Performance artist Andrea Fraser began the fall season of the School of Art Lecture Series. The lecture became an artistic venue itself, with Fraser slipping in and out of various roles. She spoke broadly about her entire body of work, including one of her most famous pieces, Museum Highlights (1989), a performance where she posed as a museum tour guide offering fake museum tours, focusing on common objects other than the artwork.
Likewise, Fraser spent time touching on her later works, which solidified her standing as an avant-garde artist. For example, her 2002 video performance Untitled questioned the relationship between a buyer, the artist, and a piece of artwork as Fraser turned an act of arranged sex into the artwork itself. Her performance was a commissioned act of prostitution, recorded in a hotel room as a silent film with one stationary camera angle. It raises questions about where the line should be drawn between pornography and art, and about a female’s role in her artwork.
Fraser’s artwork has been classified as “art in context,” as well as “institutional critique,” the latter of which is a questioning of the physical means and methods that surround and support artwork. And yet, many of her pieces maintain a level of satire. A video piece entitled Little Frank and his Carp (2001) is a reaction piece to the audio tour of the Guggenheim Museum in Bilbao, Spain. In this performance, Fraser begins to lift up her dress, exposing her rear, as she rubs one of the walls of the Guggenheim’s grand entrance (as was suggested in the audio tour). Official Welcome (2001), a piece that is (to Fraser’s dislike) posted on YouTube, mimics and combines the speeches given at an artists’ reception of an award. In this speech, she identifies herself as not being a person, rather an object in an artwork — an idea that provides insight to her work on a broader scale. The performance climaxes with Fraser stripping off all her clothing and parading around the podium, and it ends with her crying for the sake of her artistic career.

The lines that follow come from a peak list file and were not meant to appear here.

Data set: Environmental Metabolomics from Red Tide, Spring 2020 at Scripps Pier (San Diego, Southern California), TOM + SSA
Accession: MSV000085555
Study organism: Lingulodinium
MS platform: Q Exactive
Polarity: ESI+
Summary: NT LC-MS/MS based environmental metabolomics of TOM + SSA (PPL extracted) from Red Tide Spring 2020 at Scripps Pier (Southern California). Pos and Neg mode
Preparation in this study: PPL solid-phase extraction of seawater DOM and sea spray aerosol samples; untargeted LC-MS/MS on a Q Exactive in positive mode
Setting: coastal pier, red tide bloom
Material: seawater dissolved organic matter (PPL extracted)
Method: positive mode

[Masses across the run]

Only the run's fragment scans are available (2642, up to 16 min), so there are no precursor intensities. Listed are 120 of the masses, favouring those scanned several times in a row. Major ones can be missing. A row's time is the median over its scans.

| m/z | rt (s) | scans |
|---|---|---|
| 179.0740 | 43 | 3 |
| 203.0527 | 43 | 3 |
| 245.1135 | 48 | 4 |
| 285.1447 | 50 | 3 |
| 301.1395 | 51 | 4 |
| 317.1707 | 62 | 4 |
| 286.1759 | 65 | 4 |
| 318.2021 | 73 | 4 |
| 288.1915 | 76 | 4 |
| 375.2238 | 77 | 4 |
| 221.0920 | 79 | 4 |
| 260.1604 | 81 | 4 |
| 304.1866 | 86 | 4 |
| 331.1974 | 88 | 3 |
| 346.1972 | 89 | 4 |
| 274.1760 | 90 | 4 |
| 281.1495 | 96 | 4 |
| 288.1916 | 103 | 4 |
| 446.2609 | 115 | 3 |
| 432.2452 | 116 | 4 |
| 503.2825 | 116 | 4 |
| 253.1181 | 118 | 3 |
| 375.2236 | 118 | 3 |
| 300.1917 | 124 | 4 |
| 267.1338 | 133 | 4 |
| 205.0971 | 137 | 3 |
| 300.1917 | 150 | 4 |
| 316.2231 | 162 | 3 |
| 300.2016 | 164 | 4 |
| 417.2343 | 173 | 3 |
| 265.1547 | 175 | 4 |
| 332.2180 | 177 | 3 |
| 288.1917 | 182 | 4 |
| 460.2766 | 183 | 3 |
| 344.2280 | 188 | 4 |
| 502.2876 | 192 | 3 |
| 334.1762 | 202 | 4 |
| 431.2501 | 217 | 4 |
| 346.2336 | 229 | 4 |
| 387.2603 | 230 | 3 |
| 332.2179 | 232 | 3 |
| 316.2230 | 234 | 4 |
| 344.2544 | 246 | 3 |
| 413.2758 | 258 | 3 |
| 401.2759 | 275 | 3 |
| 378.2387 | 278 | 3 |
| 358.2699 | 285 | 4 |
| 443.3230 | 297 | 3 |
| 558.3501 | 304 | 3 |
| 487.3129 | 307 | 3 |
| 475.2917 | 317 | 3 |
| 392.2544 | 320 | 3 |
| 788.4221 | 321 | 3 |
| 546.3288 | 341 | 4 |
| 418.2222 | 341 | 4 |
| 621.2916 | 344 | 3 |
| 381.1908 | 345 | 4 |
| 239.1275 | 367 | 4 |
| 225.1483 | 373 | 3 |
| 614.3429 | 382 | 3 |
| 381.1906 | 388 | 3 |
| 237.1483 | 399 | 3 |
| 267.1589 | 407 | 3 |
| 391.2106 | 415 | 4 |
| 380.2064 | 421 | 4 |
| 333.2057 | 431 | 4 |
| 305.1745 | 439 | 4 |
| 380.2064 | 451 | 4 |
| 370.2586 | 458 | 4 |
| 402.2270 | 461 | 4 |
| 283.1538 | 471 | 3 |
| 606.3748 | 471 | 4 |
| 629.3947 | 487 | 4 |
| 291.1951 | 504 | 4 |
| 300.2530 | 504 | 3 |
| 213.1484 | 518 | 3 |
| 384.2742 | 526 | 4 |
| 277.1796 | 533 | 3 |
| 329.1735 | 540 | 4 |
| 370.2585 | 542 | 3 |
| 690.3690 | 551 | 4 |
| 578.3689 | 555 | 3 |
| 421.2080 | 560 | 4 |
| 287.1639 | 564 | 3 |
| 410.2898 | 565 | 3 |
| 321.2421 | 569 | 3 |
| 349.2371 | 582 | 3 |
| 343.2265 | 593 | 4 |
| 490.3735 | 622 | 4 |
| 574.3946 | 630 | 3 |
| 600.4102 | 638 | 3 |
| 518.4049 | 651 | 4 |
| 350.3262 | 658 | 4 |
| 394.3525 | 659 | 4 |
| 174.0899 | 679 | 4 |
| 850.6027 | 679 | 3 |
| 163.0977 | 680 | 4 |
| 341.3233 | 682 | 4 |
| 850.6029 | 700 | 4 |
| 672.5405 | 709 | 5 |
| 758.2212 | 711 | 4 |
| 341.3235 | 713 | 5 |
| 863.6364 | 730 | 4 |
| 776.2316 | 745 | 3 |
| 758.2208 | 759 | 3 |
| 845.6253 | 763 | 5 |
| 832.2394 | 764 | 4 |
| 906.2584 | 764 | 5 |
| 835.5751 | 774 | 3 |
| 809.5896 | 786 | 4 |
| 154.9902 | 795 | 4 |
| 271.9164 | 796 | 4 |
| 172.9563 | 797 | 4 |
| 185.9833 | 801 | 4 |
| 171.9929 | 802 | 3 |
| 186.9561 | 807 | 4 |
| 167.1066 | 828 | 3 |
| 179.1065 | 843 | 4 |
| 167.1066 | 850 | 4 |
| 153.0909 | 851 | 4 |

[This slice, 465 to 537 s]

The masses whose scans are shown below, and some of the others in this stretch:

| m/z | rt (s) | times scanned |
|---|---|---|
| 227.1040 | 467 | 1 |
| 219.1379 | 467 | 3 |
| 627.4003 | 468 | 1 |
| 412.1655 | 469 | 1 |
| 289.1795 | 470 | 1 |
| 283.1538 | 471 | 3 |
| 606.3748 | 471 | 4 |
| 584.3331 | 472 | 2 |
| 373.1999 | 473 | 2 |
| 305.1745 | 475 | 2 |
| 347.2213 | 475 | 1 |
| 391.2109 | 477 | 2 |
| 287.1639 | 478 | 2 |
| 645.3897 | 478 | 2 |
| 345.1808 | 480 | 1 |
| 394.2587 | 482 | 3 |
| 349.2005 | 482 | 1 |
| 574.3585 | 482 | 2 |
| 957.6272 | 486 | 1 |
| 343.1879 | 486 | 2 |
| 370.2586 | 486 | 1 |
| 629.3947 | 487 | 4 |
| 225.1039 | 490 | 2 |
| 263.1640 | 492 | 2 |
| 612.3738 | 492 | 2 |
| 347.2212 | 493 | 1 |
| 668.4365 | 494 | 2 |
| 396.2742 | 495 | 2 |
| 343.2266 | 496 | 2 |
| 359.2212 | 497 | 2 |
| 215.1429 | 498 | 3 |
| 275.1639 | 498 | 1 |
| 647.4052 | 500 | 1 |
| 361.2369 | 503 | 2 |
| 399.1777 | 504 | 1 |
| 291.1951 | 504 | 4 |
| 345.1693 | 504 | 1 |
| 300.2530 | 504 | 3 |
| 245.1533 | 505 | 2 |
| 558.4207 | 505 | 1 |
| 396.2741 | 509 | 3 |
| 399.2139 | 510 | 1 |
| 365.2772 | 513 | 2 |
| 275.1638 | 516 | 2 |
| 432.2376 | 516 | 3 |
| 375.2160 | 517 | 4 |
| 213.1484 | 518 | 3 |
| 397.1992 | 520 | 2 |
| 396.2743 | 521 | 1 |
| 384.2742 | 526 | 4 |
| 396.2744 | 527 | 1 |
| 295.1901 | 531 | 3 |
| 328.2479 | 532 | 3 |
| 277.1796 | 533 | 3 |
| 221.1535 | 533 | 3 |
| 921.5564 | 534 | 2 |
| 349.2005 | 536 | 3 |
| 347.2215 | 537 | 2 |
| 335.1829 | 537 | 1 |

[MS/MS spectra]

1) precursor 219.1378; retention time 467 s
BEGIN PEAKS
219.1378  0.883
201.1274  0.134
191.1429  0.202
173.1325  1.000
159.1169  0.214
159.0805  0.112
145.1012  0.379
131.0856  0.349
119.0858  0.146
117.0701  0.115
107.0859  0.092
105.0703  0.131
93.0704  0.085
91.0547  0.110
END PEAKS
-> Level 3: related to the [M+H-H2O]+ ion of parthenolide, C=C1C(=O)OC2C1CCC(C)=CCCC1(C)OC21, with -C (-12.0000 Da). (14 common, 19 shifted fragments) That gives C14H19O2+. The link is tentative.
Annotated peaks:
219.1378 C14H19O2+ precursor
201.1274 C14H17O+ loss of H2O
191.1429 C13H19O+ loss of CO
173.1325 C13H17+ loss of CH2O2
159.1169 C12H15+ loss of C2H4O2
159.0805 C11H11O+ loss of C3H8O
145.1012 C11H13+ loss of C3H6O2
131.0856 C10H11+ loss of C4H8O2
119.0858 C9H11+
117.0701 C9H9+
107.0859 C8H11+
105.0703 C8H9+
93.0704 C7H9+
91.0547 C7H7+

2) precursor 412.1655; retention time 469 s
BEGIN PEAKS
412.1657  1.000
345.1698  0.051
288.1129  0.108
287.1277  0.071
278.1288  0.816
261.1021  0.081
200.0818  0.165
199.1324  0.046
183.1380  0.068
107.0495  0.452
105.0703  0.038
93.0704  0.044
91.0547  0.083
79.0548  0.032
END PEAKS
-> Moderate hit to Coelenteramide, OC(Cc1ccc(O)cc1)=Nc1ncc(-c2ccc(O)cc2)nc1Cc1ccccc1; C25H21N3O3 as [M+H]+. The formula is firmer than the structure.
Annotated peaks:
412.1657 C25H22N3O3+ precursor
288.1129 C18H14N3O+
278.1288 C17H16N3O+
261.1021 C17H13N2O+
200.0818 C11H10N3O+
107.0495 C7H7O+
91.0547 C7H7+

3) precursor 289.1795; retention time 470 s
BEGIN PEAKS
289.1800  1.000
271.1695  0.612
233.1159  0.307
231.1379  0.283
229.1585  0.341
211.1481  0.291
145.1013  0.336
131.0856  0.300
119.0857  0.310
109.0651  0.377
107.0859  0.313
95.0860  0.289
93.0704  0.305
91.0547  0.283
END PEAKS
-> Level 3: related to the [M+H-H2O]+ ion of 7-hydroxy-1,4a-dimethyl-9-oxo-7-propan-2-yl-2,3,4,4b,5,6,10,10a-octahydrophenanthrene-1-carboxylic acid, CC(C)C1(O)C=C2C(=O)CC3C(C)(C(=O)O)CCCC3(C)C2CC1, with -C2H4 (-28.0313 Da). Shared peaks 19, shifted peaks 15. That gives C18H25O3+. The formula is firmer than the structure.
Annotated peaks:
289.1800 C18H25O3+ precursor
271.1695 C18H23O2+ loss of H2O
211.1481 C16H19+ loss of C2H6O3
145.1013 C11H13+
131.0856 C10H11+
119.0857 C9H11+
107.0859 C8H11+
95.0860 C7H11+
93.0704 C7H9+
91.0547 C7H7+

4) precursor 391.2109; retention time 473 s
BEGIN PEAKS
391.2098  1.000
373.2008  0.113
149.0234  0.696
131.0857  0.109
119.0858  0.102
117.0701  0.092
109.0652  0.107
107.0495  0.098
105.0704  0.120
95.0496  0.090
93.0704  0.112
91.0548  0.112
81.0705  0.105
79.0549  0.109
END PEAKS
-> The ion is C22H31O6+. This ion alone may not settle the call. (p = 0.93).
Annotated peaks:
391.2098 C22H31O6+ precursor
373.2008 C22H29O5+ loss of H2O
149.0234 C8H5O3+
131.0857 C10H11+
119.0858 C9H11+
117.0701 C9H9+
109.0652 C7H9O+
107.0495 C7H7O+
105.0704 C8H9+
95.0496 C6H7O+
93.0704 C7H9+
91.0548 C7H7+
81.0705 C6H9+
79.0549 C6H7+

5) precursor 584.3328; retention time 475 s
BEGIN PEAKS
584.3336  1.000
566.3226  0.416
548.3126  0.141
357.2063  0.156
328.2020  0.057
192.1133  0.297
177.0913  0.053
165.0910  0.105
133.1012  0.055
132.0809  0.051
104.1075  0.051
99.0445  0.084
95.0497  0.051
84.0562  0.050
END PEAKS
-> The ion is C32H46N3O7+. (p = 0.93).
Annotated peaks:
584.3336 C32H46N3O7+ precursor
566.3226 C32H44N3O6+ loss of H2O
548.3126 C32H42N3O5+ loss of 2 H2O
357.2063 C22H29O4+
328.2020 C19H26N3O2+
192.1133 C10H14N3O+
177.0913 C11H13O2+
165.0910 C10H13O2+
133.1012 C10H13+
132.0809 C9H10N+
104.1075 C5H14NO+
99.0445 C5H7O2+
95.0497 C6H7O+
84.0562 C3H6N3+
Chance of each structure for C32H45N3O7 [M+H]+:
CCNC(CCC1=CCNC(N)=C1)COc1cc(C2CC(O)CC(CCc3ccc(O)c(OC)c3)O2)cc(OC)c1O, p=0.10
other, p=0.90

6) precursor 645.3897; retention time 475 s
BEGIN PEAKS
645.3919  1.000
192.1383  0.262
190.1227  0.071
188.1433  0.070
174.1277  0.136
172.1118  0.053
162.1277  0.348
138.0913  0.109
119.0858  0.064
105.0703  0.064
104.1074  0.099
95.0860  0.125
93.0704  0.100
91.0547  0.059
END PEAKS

Time and time again, Fraser’s work pushes the envelope. Through performance, video, and installation, she continuously questions the origins and support surrounding her work.
Schedule of lectures:
Jennifer and Kevin McCoy. Kresge Theatre. Tuesday, Sept. 25. 5 p.m. Artists who work in sculpture and video that question the structure of thoughts and the influences from certain media.
Mona Hatoum. McConomy Auditorium. Friday, Sept. 28. 7 p.m. Mixed-media artist who blends political overtones with a level of poetic expression.
Martin Kersels. Kresge Theatre. Tuesday, Oct. 2. 5 p.m. Artist working in sculpture, audio, photography, and performance.
Nina Katchadourian. Kresge Theatre. Tuesday, Oct. 9. 5 p.m. Artist working in a broad range of media including photography, sculpture, video, and sound.
Rochelle Steiner. McConomy Auditorium. Tuesday, Oct. 30. 5 p.m. Curator who has organized numerous public art projects as well as the exhibits of many acclaimed and rising artists.
Rachel Whiteread. Carnegie Lecture Hall, Carnegie Museum of Art. Tuesday, Nov. 6. 6 p.m. Artist who creates large-scale sculptures by casting commonplace objects and relating their presence to the surrounding spaces.
Ken Rinaldo. Kresge Theatre. Tuesday, Nov. 13. 5 p.m. Artist who creates interactive installations through the use of robotics and other mechanical processes to play on the differences between organic and inorganic creations.
Osman Khan. Kresge Theatre. Tuesday, Nov. 20. 5 p.m. Artist and Carnegie Mellon professor who uses technology in the creation of site-specific artworks and interactive installations that question the viewer’s understanding of identity and communication.
Trenton Doyle Hancock. Kresge Theatre. Tuesday, Dec. 4. 5 p.m. Artist who uses painting, printmaking, drawing, collage, and sculpture to create narrative works of art that illustrate a battle of good versus evil.